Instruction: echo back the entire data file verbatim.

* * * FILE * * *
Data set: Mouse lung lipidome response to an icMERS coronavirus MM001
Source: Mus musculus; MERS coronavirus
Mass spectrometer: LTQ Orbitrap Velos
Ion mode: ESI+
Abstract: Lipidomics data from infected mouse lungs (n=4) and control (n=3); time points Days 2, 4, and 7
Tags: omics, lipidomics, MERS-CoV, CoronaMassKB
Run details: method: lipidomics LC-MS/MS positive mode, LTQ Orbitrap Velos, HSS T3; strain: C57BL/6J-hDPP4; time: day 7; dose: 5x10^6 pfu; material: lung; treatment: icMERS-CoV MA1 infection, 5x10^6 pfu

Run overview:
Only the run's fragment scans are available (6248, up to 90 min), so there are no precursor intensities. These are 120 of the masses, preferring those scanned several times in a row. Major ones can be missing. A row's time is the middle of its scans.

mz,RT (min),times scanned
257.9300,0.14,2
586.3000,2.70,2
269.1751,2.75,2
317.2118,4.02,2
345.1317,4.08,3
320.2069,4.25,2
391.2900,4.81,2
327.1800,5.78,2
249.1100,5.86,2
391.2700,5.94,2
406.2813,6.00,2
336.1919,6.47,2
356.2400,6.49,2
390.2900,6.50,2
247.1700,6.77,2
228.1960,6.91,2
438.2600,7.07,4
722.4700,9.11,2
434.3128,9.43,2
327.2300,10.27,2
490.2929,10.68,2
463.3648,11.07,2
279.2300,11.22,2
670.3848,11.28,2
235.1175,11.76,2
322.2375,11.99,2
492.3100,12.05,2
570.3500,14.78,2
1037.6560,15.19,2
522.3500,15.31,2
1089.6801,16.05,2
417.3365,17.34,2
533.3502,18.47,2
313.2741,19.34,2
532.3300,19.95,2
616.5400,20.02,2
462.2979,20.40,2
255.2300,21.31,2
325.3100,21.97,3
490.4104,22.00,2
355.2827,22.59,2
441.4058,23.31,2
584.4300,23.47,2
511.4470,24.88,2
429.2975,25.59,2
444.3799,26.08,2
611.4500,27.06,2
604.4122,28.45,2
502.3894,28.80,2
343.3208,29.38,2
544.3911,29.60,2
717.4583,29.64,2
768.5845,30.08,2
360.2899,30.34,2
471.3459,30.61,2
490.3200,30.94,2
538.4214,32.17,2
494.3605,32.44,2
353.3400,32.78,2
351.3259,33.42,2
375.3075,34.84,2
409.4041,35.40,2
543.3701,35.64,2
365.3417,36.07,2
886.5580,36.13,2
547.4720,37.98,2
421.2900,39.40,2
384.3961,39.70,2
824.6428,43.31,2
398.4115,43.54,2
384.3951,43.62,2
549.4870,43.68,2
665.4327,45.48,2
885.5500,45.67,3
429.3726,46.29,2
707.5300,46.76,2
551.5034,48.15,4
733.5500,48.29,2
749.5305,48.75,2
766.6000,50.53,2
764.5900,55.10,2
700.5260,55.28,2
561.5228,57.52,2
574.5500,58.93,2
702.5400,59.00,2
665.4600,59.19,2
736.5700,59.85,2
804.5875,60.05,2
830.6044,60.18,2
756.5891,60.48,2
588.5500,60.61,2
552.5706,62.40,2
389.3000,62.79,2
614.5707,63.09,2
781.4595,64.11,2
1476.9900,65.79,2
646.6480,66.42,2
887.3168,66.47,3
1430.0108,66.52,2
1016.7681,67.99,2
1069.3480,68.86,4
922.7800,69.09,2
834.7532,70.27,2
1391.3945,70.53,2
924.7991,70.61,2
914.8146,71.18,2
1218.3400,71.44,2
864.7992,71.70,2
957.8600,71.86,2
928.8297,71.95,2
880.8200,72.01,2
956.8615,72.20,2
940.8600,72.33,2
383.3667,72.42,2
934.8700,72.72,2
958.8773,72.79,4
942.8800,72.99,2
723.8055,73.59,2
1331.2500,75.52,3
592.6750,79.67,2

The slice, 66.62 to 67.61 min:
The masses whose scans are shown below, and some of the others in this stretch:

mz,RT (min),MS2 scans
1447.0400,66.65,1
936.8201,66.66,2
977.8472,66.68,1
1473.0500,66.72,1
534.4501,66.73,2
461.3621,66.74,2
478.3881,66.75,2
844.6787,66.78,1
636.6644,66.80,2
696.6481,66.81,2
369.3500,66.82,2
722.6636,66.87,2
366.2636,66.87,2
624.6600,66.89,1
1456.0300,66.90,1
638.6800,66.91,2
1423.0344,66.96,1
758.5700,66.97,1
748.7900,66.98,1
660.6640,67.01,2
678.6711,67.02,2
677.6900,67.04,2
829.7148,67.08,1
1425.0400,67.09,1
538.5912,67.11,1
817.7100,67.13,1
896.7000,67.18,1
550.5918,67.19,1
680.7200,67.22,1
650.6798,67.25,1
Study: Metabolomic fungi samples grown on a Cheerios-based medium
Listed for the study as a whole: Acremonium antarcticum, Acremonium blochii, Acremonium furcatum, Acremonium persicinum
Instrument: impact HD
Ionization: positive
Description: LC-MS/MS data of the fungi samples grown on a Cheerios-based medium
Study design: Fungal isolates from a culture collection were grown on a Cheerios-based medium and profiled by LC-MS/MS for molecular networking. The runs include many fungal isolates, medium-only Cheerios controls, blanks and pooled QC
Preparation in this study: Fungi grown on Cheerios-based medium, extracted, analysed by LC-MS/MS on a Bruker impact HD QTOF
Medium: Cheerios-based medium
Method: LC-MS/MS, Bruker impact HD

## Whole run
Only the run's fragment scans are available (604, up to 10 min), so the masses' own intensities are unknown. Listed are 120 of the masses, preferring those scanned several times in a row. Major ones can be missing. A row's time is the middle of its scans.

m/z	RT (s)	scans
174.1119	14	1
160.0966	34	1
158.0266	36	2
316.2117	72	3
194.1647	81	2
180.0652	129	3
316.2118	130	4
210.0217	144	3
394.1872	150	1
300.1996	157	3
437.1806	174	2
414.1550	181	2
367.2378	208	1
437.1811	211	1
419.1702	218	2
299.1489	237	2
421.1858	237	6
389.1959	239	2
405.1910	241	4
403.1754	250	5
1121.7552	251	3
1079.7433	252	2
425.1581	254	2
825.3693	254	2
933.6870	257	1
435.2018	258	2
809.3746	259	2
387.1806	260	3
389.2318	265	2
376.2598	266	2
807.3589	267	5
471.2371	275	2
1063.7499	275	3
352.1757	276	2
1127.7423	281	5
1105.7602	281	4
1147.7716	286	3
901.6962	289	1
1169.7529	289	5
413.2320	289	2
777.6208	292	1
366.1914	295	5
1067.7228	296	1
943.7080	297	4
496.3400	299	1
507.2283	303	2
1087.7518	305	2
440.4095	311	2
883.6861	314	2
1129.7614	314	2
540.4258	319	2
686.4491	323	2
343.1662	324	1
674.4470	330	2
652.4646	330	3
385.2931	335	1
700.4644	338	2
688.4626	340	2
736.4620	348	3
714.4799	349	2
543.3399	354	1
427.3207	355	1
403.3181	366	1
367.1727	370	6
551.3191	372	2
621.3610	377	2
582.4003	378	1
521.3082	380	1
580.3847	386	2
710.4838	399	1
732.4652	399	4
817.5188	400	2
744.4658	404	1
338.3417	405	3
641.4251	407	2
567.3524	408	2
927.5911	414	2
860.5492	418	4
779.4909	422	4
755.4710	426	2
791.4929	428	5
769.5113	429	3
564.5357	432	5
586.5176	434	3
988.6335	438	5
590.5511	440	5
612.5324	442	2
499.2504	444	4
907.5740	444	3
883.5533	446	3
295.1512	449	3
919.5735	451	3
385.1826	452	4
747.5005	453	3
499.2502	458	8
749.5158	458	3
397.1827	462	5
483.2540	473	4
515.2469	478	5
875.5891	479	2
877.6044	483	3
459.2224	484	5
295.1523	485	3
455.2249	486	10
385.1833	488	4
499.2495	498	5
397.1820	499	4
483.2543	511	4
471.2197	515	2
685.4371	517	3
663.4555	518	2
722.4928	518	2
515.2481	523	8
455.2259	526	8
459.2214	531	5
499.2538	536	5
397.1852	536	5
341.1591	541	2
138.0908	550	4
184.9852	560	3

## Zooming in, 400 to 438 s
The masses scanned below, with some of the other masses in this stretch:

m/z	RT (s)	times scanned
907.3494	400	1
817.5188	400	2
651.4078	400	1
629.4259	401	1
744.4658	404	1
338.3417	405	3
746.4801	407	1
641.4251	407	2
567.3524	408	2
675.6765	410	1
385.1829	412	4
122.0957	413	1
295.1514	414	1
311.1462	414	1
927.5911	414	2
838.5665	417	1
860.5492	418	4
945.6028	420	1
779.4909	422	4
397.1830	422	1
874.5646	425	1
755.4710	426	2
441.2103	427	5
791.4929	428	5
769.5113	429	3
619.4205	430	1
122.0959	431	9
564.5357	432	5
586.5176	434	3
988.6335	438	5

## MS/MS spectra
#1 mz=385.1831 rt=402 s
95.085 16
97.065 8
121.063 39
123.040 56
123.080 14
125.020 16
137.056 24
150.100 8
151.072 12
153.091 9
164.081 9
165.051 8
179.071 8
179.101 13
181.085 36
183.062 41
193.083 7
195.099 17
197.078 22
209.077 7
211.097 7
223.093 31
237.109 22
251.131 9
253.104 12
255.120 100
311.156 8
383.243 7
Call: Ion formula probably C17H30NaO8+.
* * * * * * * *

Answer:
Data set: Mouse lung lipidome response to an icMERS coronavirus MM001
Source: Mus musculus; MERS coronavirus
Mass spectrometer: LTQ Orbitrap Velos
Ion mode: ESI+
Abstract: Lipidomics data from infected mouse lungs (n=4) and control (n=3); time points Days 2, 4, and 7
Tags: omics, lipidomics, MERS-CoV, CoronaMassKB
Run details: method: lipidomics LC-MS/MS positive mode, LTQ Orbitrap Velos, HSS T3; strain: C57BL/6J-hDPP4; time: day 7; dose: 5x10^6 pfu; material: lung; treatment: icMERS-CoV MA1 infection, 5x10^6 pfu

Run overview:
Only the run's fragment scans are available (6248, up to 90 min), so there are no precursor intensities. These are 120 of the masses, preferring those scanned several times in a row. Major ones can be missing. A row's time is the middle of its scans.

mz,RT (min),times scanned
257.9300,0.14,2
586.3000,2.70,2
269.1751,2.75,2
317.2118,4.02,2
345.1317,4.08,3
320.2069,4.25,2
391.2900,4.81,2
327.1800,5.78,2
249.1100,5.86,2
391.2700,5.94,2
406.2813,6.00,2
336.1919,6.47,2
356.2400,6.49,2
390.2900,6.50,2
247.1700,6.77,2
228.1960,6.91,2
438.2600,7.07,4
722.4700,9.11,2
434.3128,9.43,2
327.2300,10.27,2
490.2929,10.68,2
463.3648,11.07,2
279.2300,11.22,2
670.3848,11.28,2
235.1175,11.76,2
322.2375,11.99,2
492.3100,12.05,2
570.3500,14.78,2
1037.6560,15.19,2
522.3500,15.31,2
1089.6801,16.05,2
417.3365,17.34,2
533.3502,18.47,2
313.2741,19.34,2
532.3300,19.95,2
616.5400,20.02,2
462.2979,20.40,2
255.2300,21.31,2
325.3100,21.97,3
490.4104,22.00,2
355.2827,22.59,2
441.4058,23.31,2
584.4300,23.47,2
511.4470,24.88,2
429.2975,25.59,2
444.3799,26.08,2
611.4500,27.06,2
604.4122,28.45,2
502.3894,28.80,2
343.3208,29.38,2
544.3911,29.60,2
717.4583,29.64,2
768.5845,30.08,2
360.2899,30.34,2
471.3459,30.61,2
490.3200,30.94,2
538.4214,32.17,2
494.3605,32.44,2
353.3400,32.78,2
351.3259,33.42,2
375.3075,34.84,2
409.4041,35.40,2
543.3701,35.64,2
365.3417,36.07,2
886.5580,36.13,2
547.4720,37.98,2
421.2900,39.40,2
384.3961,39.70,2
824.6428,43.31,2
398.4115,43.54,2
384.3951,43.62,2
549.4870,43.68,2
665.4327,45.48,2
885.5500,45.67,3
429.3726,46.29,2
707.5300,46.76,2
551.5034,48.15,4
733.5500,48.29,2
749.5305,48.75,2
766.6000,50.53,2
764.5900,55.10,2
700.5260,55.28,2
561.5228,57.52,2
574.5500,58.93,2
702.5400,59.00,2
665.4600,59.19,2
736.5700,59.85,2
804.5875,60.05,2
830.6044,60.18,2
756.5891,60.48,2
588.5500,60.61,2
552.5706,62.40,2
389.3000,62.79,2
614.5707,63.09,2
781.4595,64.11,2
1476.9900,65.79,2
646.6480,66.42,2
887.3168,66.47,3
1430.0108,66.52,2
1016.7681,67.99,2
1069.3480,68.86,4
922.7800,69.09,2
834.7532,70.27,2
1391.3945,70.53,2
924.7991,70.61,2
914.8146,71.18,2
1218.3400,71.44,2
864.7992,71.70,2
957.8600,71.86,2
928.8297,71.95,2
880.8200,72.01,2
956.8615,72.20,2
940.8600,72.33,2
383.3667,72.42,2
934.8700,72.72,2
958.8773,72.79,4
942.8800,72.99,2
723.8055,73.59,2
1331.2500,75.52,3
592.6750,79.67,2

The slice, 66.62 to 67.61 min:
The masses whose scans are shown below, and some of the others in this stretch:

mz,RT (min),MS2 scans
1447.0400,66.65,1
936.8201,66.66,2
977.8472,66.68,1
1473.0500,66.72,1
534.4501,66.73,2
461.3621,66.74,2
478.3881,66.75,2
844.6787,66.78,1
636.6644,66.80,2
696.6481,66.81,2
369.3500,66.82,2
722.6636,66.87,2
366.2636,66.87,2
624.6600,66.89,1
1456.0300,66.90,1
638.6800,66.91,2
1423.0344,66.96,1
758.5700,66.97,1
748.7900,66.98,1
660.6640,67.01,2
678.6711,67.02,2
677.6900,67.04,2
829.7148,67.08,1
1425.0400,67.09,1
538.5912,67.11,1
817.7100,67.13,1
896.7000,67.18,1
550.5918,67.19,1
680.7200,67.22,1
650.6798,67.25,1
Study: Metabolomic fungi samples grown on a Cheerios-based medium
Listed for the study as a whole: Acremonium antarcticum, Acremonium blochii, Acremonium furcatum, Acremonium persicinum
Instrument: impact HD
Ionization: positive
Description: LC-MS/MS data of the fungi samples grown on a Cheerios-based medium
Study design: Fungal isolates from a culture collection were grown on a Cheerios-based medium and profiled by LC-MS/MS for molecular networking. The runs include many fungal isolates, medium-only Cheerios controls, blanks and pooled QC
Preparation in this study: Fungi grown on Cheerios-based medium, extracted, analysed by LC-MS/MS on a Bruker impact HD QTOF
Medium: Cheerios-based medium
Method: LC-MS/MS, Bruker impact HD

## Whole run
Only the run's fragment scans are available (604, up to 10 min), so the masses' own intensities are unknown. Listed are 120 of the masses, preferring those scanned several times in a row. Major ones can be missing. A row's time is the middle of its scans.

m/z	RT (s)	scans
174.1119	14	1
160.0966	34	1
158.0266	36	2
316.2117	72	3
194.1647	81	2
180.0652	129	3
316.2118	130	4
210.0217	144	3
394.1872	150	1
300.1996	157	3
437.1806	174	2
414.1550	181	2
367.2378	208	1
437.1811	211	1
419.1702	218	2
299.1489	237	2
421.1858	237	6
389.1959	239	2
405.1910	241	4
403.1754	250	5
1121.7552	251	3
1079.7433	252	2
425.1581	254	2
825.3693	254	2
933.6870	257	1
435.2018	258	2
809.3746	259	2
387.1806	260	3
389.2318	265	2
376.2598	266	2
807.3589	267	5
471.2371	275	2
1063.7499	275	3
352.1757	276	2
1127.7423	281	5
1105.7602	281	4
1147.7716	286	3
901.6962	289	1
1169.7529	289	5
413.2320	289	2
777.6208	292	1
366.1914	295	5
1067.7228	296	1
943.7080	297	4
496.3400	299	1
507.2283	303	2
1087.7518	305	2
440.4095	311	2
883.6861	314	2
1129.7614	314	2
540.4258	319	2
686.4491	323	2
343.1662	324	1
674.4470	330	2
652.4646	330	3
385.2931	335	1
700.4644	338	2
688.4626	340	2
736.4620	348	3
714.4799	349	2
543.3399	354	1
427.3207	355	1
403.3181	366	1
367.1727	370	6
551.3191	372	2
621.3610	377	2
582.4003	378	1
521.3082	380	1
580.3847	386	2
710.4838	399	1
732.4652	399	4
817.5188	400	2
744.4658	404	1
338.3417	405	3
641.4251	407	2
567.3524	408	2
927.5911	414	2
860.5492	418	4
779.4909	422	4
755.4710	426	2
791.4929	428	5
769.5113	429	3
564.5357	432	5
586.5176	434	3
988.6335	438	5
590.5511	440	5
612.5324	442	2
499.2504	444	4
907.5740	444	3
883.5533	446	3
295.1512	449	3
919.5735	451	3
385.1826	452	4
747.5005	453	3
499.2502	458	8
749.5158	458	3
397.1827	462	5
483.2540	473	4
515.2469	478	5
875.5891	479	2
877.6044	483	3
459.2224	484	5
295.1523	485	3
455.2249	486	10
385.1833	488	4
499.2495	498	5
397.1820	499	4
483.2543	511	4
471.2197	515	2
685.4371	517	3
663.4555	518	2
722.4928	518	2
515.2481	523	8
455.2259	526	8
459.2214	531	5
499.2538	536	5
397.1852	536	5
341.1591	541	2
138.0908	550	4
184.9852	560	3

## Zooming in, 400 to 438 s
The masses scanned below, with some of the other masses in this stretch:

m/z	RT (s)	times scanned
907.3494	400	1
817.5188	400	2
651.4078	400	1
629.4259	401	1
744.4658	404	1
338.3417	405	3
746.4801	407	1
641.4251	407	2
567.3524	408	2
675.6765	410	1
385.1829	412	4
122.0957	413	1
295.1514	414	1
311.1462	414	1
927.5911	414	2
838.5665	417	1
860.5492	418	4
945.6028	420	1
779.4909	422	4
397.1830	422	1
874.5646	425	1
755.4710	426	2
441.2103	427	5
791.4929	428	5
769.5113	429	3
619.4205	430	1
122.0959	431	9
564.5357	432	5
586.5176	434	3
988.6335	438	5

## MS/MS spectra
#1 mz=385.1831 rt=402 s
95.085 16
97.065 8
121.063 39
123.040 56
123.080 14
125.020 16
137.056 24
150.100 8
151.072 12
153.091 9
164.081 9
165.051 8
179.071 8
179.101 13
181.085 36
183.062 41
193.083 7
195.099 17
197.078 22
209.077 7
211.097 7
223.093 31
237.109 22
251.131 9
253.104 12
255.120 100
311.156 8
383.243 7
Call: Ion formula probably C17H30NaO8+.